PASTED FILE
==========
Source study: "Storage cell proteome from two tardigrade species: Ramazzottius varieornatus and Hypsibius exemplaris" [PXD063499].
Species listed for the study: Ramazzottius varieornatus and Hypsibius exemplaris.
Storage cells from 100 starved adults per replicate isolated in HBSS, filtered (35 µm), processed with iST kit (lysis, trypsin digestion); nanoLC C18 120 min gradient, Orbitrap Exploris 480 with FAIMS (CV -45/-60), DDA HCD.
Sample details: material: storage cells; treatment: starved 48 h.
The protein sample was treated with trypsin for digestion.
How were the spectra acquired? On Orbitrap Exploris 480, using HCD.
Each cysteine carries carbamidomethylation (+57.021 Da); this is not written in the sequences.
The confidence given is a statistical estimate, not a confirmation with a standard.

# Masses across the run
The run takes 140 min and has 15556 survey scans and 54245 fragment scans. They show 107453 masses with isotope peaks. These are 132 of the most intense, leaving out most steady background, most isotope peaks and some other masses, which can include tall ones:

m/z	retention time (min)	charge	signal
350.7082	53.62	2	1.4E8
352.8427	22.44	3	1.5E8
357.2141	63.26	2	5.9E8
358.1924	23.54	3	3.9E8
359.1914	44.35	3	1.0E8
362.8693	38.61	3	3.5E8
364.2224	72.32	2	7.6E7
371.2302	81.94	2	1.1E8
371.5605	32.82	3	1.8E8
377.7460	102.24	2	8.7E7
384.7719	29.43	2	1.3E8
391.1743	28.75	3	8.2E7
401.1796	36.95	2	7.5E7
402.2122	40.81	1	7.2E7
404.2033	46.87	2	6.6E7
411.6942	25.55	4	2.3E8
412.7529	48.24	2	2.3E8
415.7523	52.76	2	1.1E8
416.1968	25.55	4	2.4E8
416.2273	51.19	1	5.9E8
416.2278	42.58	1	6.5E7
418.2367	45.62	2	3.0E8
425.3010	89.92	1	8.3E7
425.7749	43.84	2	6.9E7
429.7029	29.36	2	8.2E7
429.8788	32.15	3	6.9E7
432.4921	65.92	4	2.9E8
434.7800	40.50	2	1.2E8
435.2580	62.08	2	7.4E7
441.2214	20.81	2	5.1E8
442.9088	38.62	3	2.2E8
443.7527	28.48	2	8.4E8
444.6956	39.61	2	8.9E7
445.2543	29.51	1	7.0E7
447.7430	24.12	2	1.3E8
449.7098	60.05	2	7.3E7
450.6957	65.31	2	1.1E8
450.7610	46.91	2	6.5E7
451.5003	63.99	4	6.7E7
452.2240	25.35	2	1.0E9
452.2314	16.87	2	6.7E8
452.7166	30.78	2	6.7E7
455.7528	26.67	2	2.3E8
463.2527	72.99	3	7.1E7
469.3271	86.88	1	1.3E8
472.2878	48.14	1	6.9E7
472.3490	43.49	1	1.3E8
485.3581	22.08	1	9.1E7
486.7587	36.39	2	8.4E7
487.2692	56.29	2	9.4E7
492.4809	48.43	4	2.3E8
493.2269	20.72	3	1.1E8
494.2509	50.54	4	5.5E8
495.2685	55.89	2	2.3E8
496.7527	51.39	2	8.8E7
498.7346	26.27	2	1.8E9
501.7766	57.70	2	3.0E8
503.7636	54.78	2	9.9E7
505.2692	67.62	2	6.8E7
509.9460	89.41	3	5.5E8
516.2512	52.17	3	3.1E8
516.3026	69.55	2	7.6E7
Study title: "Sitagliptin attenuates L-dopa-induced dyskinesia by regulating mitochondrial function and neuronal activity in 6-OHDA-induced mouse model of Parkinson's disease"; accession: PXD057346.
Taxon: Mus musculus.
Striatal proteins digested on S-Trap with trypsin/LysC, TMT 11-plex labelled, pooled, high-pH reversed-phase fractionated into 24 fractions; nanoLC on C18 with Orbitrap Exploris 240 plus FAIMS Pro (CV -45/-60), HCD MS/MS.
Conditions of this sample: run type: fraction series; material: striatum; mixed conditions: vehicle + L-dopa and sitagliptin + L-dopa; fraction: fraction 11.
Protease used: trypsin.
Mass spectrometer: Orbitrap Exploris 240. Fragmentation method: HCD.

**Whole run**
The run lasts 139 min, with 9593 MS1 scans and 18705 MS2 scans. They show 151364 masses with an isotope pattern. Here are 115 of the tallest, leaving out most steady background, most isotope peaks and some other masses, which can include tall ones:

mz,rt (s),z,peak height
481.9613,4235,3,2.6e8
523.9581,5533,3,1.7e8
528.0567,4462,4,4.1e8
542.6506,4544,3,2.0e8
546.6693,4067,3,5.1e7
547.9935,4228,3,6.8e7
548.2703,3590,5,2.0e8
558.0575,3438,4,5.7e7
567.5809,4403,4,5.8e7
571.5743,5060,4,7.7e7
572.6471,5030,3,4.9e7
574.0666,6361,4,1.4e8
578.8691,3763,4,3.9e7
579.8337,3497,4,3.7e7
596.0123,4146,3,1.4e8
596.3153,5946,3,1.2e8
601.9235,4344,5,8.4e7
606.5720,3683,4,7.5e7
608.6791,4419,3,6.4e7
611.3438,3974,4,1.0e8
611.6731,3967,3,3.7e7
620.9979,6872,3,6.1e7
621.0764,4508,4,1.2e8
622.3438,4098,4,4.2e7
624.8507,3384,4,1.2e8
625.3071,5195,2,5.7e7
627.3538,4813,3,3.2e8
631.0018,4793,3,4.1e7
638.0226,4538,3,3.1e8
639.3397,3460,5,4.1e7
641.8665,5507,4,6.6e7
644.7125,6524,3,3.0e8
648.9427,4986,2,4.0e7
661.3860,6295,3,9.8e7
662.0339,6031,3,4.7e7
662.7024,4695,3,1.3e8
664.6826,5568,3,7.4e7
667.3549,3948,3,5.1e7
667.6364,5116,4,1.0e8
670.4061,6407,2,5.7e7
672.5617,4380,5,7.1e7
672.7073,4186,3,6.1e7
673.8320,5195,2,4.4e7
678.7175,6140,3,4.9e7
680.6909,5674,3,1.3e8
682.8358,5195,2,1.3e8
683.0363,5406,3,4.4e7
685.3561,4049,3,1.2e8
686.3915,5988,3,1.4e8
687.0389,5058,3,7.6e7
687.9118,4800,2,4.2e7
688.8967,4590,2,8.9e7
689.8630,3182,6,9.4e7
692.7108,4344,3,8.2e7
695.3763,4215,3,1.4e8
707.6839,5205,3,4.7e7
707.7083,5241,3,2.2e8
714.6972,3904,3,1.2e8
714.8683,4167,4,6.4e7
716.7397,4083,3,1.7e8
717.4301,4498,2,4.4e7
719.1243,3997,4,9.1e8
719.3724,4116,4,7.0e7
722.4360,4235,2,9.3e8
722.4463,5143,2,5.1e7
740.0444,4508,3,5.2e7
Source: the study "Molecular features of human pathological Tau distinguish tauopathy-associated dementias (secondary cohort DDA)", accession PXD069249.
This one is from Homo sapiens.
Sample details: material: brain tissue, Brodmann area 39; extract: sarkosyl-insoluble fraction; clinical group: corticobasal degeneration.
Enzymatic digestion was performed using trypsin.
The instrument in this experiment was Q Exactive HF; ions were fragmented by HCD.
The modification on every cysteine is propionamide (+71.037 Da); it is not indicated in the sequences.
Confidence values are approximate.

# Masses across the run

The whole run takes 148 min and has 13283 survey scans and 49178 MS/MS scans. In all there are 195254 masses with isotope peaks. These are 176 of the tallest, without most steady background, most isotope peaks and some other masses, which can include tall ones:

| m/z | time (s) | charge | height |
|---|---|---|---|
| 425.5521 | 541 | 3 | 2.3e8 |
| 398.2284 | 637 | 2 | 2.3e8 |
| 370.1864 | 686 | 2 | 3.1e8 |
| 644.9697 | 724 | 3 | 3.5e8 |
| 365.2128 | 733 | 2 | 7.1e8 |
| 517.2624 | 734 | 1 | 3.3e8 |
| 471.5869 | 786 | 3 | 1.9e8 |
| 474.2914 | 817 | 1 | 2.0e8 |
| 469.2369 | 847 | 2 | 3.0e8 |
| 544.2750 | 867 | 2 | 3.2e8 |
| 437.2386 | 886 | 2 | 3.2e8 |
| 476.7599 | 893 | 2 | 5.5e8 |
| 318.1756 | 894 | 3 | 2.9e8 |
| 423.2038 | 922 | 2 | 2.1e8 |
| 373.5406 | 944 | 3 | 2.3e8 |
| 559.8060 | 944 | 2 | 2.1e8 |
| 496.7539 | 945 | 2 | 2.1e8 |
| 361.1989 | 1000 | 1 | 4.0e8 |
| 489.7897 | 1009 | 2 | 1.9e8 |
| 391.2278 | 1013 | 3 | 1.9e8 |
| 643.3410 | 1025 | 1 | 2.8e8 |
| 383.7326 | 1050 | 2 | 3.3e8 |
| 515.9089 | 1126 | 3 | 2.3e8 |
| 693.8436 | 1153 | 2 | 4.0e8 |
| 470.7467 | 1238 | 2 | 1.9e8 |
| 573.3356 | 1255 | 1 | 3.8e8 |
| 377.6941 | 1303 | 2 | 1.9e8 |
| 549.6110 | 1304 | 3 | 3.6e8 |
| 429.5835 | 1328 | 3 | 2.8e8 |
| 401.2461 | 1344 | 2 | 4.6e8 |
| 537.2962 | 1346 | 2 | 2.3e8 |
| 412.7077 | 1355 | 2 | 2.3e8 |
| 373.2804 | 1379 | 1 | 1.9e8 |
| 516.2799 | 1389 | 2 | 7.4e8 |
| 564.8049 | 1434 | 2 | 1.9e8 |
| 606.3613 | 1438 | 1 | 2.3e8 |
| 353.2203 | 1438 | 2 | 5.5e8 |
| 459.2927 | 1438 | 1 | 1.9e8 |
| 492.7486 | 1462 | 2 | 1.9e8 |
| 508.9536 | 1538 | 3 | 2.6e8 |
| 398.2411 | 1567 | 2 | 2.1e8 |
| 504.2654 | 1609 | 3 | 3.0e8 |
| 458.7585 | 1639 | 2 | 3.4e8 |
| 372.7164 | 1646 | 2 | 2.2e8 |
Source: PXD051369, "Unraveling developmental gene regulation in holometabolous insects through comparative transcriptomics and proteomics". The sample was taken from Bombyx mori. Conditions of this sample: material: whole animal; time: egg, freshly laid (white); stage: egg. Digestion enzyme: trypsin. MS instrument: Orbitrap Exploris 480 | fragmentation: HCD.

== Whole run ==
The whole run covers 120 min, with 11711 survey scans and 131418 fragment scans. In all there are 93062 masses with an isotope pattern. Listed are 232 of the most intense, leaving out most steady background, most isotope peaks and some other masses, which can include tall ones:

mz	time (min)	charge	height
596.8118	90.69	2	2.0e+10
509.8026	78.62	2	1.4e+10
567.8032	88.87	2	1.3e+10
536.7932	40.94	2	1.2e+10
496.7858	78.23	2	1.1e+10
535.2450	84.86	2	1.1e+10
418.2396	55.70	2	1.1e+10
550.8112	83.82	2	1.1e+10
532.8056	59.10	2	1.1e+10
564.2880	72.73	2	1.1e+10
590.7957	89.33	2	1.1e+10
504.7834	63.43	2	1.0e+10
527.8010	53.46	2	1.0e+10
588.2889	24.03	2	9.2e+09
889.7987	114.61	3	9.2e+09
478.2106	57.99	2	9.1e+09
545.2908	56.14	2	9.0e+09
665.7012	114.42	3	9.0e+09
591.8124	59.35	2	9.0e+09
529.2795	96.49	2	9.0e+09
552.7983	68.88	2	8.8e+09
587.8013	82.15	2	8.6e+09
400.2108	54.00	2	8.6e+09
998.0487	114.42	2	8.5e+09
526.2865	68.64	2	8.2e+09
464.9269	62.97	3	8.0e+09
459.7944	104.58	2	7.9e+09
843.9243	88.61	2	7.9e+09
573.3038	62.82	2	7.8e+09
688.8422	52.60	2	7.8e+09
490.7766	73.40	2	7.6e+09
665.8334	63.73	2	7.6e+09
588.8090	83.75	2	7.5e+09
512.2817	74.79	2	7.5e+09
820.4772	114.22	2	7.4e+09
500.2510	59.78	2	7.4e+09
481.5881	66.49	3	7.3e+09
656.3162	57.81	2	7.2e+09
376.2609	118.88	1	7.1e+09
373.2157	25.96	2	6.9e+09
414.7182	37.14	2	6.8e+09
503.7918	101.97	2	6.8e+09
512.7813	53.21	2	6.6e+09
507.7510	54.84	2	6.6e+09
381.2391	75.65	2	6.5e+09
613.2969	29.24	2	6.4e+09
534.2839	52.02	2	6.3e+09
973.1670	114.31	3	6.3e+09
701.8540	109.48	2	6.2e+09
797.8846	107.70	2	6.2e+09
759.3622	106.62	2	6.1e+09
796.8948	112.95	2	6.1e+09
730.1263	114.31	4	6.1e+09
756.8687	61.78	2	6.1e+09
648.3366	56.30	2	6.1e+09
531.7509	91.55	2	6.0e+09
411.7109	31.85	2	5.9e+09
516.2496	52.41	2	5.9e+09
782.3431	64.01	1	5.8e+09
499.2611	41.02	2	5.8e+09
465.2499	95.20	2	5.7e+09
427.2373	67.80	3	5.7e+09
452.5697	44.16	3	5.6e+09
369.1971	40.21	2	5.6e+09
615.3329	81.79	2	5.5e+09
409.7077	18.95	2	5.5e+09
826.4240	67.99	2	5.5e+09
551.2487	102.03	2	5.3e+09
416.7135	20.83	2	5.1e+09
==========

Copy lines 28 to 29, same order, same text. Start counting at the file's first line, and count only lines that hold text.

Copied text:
412.7529	48.24	2	2.3E8
415.7523	52.76	2	1.1E8